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Interior Design Styles for Beginners

Updated: Nov 2, 2022

Your basic guide to understanding popular interior design styles.

So, you know that you love warm wood tones and clean lines or maybe you love reproduction furniture and elegant entry pieces. Not sure how to categorize your personal style? This guide breaks down some of the most popular design styles in a comprehensible way. Hopefully, it helps you to better understand your own unique style and how you can create a space that is influenced by the styles you love (because it is hard to choose just one)!


Contemporary; "Belonging of or to occurring in the present." The contemporary design style is often confused with modern, but the two are each distinct separate styles. Contemporary is describing what is popular today whereas Moden style refers to the future, "forward-thinking."

Fans of contemporary design are attracted to curvilinear lines, eco-friendly materials, restrained palettes, concrete, steel, and elements of mid-century modern and art deco.


Traditional interior design is classic, inspired by shapes from the 18th and 19th centuries mainly. Typically traditional interiors feature antique pieces or items that are built as reproductions of designs from the past. Traditional spaces favor symmetrical design and a sense of order.

If you appreciate bold architectural elements with strong columns and moldings, tufted upholstery, gilded frames, prints such as damask, plaid, or paisley, or luxe materials--the traditional style may be for you!


Though not a true design style, this one makes the list due to its rise to popularity in the last couple of years. The transitional design describes contemporary design blended with traditional elements. This style allows some freedom when decorating your space as you can pull from those two established styles to combine elements from different times.

The transitional design incorporates modern wall decor, simple furniture lines, modern light fixtures, and pronounced moldings.

Mid-Century Modern

The popularity of Mid-Century Modern design has skyrocketed in recent years. This style emerged in the mid-20th century in America and Scandinavia. Following WW2 American designers were experimenting with new lower-cost materials like plastic and plywood and the possibilities of mass production.

If you are attracted to hairpin legs, "sputnik" style pendant lights, medium-toned woods, or abstract and asymmetric designs popular in the '50s and '60s--Mid-Century Modern may be a style for you to explore.


Industrial design comes from the conversion of old warehouse/industrial spaces and transforming them into chic living spaces. Surging in popularity in the early 2000's it is still popular today as many hospitality and commercial spaces have embraced the style.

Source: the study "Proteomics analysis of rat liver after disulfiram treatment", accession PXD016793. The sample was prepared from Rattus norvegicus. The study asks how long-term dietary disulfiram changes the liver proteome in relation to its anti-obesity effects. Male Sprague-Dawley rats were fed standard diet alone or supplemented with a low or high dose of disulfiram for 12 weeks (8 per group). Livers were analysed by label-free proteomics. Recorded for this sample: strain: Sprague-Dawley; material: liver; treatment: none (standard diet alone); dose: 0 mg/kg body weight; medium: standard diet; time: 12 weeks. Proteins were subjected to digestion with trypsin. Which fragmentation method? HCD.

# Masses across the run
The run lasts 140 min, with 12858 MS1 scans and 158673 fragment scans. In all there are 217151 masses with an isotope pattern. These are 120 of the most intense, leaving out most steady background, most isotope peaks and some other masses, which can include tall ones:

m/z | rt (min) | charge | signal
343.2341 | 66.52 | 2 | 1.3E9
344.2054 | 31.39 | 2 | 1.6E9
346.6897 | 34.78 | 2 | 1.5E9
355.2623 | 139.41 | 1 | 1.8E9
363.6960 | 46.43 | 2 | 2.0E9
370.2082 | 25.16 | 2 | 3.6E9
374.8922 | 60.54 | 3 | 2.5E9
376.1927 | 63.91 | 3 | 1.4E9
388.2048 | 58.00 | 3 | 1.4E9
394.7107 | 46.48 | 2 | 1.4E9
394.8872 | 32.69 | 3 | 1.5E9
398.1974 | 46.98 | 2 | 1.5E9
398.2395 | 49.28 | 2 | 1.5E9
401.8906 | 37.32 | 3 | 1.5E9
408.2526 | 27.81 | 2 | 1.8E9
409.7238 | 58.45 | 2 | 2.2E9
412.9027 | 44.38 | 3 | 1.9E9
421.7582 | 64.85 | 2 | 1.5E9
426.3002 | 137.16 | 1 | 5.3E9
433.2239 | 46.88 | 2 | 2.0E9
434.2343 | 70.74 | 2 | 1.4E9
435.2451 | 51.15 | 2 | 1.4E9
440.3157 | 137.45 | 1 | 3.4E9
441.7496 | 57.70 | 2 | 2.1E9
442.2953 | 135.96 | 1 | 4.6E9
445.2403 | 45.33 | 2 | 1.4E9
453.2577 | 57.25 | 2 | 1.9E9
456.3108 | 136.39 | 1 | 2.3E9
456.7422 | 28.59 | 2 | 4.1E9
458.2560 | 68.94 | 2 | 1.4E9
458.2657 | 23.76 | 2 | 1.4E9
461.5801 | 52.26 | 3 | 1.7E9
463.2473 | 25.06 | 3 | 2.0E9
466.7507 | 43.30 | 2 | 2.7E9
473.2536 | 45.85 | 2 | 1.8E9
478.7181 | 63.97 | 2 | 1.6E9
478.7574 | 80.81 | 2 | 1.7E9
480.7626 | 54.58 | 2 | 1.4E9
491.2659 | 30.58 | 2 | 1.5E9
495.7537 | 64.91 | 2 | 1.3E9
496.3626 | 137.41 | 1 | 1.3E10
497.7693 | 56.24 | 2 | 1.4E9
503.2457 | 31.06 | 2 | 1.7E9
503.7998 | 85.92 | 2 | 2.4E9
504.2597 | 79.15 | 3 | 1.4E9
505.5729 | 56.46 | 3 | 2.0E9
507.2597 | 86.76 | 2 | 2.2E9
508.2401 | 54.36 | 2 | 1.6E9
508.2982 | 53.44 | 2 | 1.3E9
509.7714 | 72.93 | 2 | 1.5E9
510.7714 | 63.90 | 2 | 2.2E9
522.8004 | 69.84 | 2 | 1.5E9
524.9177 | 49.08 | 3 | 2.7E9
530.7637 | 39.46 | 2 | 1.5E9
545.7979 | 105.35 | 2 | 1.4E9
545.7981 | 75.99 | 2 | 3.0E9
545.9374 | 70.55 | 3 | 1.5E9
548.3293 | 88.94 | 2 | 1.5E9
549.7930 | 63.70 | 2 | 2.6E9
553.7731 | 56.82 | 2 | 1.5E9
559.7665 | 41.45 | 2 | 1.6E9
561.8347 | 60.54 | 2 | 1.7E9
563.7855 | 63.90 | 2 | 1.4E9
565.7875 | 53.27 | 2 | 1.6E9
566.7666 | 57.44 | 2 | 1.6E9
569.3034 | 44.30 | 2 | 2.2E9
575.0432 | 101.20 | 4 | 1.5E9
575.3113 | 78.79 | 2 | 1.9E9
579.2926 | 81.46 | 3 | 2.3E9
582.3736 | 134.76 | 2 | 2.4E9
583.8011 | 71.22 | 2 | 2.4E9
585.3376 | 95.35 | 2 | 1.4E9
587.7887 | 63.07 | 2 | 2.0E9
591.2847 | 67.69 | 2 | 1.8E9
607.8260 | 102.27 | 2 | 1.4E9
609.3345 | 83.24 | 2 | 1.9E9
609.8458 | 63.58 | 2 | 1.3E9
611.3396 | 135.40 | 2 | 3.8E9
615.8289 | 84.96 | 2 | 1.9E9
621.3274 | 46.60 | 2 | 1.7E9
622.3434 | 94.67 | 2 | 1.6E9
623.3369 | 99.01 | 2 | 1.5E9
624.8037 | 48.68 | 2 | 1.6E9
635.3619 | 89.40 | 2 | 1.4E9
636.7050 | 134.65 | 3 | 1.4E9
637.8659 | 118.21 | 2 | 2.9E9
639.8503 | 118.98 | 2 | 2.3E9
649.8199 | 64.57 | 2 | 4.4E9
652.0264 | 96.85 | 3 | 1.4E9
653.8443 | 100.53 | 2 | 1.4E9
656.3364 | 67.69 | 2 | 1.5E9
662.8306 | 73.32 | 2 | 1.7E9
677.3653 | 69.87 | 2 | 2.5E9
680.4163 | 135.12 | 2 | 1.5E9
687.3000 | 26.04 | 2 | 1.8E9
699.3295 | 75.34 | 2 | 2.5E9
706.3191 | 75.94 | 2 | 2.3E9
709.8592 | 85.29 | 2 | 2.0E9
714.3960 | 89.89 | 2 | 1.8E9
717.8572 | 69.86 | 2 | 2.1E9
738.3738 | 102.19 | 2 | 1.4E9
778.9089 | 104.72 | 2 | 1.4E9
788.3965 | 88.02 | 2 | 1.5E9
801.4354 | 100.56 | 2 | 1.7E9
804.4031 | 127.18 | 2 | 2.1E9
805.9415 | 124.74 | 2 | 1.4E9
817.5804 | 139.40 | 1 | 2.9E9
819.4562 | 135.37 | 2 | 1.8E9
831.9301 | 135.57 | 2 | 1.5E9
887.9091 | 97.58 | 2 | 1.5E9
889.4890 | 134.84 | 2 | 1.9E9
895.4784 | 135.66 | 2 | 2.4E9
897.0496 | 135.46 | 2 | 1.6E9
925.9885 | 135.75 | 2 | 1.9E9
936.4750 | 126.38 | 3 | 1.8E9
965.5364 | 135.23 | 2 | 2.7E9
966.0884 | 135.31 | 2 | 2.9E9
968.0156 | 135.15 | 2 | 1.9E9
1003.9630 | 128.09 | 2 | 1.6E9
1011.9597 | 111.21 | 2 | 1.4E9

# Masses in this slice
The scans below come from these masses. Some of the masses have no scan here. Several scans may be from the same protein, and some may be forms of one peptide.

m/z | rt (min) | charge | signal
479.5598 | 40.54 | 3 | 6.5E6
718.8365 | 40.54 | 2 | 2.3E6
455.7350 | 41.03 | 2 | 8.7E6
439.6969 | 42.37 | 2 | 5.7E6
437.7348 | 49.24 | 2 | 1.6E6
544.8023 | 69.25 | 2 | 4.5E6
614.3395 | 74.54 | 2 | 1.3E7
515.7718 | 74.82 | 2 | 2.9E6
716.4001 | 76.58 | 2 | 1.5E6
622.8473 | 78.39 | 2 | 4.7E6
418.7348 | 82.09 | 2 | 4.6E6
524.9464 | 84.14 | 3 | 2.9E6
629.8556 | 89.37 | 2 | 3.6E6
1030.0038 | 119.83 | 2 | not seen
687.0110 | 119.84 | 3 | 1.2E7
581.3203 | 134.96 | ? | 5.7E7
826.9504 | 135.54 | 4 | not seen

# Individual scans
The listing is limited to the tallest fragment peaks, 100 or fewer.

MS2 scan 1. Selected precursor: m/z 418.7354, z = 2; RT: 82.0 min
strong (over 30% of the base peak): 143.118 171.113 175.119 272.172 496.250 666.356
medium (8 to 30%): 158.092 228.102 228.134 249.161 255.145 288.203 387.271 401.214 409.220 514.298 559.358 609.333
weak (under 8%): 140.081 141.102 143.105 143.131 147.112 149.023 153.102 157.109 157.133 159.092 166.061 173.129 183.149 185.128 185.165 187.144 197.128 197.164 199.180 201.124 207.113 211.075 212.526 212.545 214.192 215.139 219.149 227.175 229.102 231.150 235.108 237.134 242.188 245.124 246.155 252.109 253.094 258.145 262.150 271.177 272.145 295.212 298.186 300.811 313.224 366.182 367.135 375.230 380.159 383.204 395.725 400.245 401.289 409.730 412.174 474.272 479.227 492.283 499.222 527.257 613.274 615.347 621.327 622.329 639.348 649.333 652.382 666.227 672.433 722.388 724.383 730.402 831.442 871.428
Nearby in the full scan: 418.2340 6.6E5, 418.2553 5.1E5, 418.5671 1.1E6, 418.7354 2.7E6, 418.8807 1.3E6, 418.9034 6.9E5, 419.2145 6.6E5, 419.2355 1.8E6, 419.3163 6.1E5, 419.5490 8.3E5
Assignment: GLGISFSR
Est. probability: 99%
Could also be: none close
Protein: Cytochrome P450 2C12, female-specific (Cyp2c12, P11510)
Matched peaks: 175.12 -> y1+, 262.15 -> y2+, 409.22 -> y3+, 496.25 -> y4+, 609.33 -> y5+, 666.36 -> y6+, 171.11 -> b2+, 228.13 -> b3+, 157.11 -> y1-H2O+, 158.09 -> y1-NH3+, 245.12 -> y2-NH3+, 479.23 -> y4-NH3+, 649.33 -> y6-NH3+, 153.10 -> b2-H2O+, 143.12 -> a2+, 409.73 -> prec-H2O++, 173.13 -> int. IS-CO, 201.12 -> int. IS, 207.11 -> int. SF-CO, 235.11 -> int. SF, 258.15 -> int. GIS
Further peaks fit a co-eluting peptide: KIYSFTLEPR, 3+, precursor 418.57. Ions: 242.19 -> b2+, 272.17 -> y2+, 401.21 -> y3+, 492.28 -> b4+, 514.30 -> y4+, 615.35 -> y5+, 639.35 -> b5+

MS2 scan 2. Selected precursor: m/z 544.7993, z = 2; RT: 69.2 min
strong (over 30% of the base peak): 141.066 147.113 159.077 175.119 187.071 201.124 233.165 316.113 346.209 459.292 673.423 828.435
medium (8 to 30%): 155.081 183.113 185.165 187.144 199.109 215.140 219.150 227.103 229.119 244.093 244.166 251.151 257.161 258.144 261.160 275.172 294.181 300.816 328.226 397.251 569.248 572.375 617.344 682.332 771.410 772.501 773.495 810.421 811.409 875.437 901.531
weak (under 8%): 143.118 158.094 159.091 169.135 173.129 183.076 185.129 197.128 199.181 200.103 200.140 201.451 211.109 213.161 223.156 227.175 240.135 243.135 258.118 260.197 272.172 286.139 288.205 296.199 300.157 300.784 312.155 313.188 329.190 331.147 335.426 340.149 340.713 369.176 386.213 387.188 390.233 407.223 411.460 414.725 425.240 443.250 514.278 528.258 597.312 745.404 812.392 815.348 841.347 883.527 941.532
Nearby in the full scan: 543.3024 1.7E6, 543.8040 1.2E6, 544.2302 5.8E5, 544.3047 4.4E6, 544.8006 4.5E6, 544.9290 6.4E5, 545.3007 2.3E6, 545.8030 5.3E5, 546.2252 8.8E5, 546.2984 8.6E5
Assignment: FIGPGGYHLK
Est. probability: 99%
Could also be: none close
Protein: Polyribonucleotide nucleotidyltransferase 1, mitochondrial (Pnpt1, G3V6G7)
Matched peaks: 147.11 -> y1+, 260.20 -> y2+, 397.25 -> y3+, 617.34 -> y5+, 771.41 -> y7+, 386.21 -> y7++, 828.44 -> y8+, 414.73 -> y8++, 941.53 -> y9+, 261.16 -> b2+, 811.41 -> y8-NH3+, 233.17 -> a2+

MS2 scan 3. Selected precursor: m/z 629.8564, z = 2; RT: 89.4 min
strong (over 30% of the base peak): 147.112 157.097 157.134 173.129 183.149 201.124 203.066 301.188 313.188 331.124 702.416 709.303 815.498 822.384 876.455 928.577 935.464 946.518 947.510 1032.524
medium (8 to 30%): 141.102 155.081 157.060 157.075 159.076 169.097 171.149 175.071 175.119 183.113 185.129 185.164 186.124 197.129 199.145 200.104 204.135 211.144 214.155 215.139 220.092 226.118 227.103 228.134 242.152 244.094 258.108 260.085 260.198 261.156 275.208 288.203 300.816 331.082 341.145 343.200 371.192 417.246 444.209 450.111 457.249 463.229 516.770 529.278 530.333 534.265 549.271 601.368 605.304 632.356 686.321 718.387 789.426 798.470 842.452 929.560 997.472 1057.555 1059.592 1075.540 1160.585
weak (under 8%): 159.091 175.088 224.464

To get a space that is truly fitting of the industrial movement you need some key elements, not all interiors have. That is bricks, beams, soaring ceilings, exposed pipes, and massive windows make for these iconic industrial living spaces.


No fuss and clean elegant lines are what minimalism is all about. One of the most thoroughly modern interior design styles thanks to refined, simple, functional characteristics that makes it its own style.

Love wandering around modern gallery spaces? Minimalism may be a design style worth exploring for you!


Rustic Design incorporates decor and furniture pieces that incorporate natural and weathered finishes like raw wood, stone, and leather. This style does not mean summer camp cabin in the woods--rustic elements can be totally sophisticated with a combination of influences from other design styles to create a beautifully realized, statement space. To me, rustic design is all about texture, layering, and coziness.

If you love nature and incorporating those raw materials, try out rustic design!

Art Deco

Art Deco is for those who are drawn to jewel-toned and ornate spaces. Popularized in the 1920's Art Deco interiors are almost always over the top, chic and elegant. This style embodies all of the vigor and optimism of the roaring twenties, repetitive themes you may notice in this style are sunbursts and fountains which were representative of the dawn of a "new modern age."

With large curved sofas, larger-than-life lighting, and those iconic tile patterns Art-Deco is perfect for those who are adventurous and like to have fun with their designs!

While these were all very surface-level introductions to these different design styles, I hope you got a taste of each of them. Leave a comment down below--which style do you think describes you the best? Would you like a more in-depth description of each of these styles to better understand them?

Let me know! Until next time...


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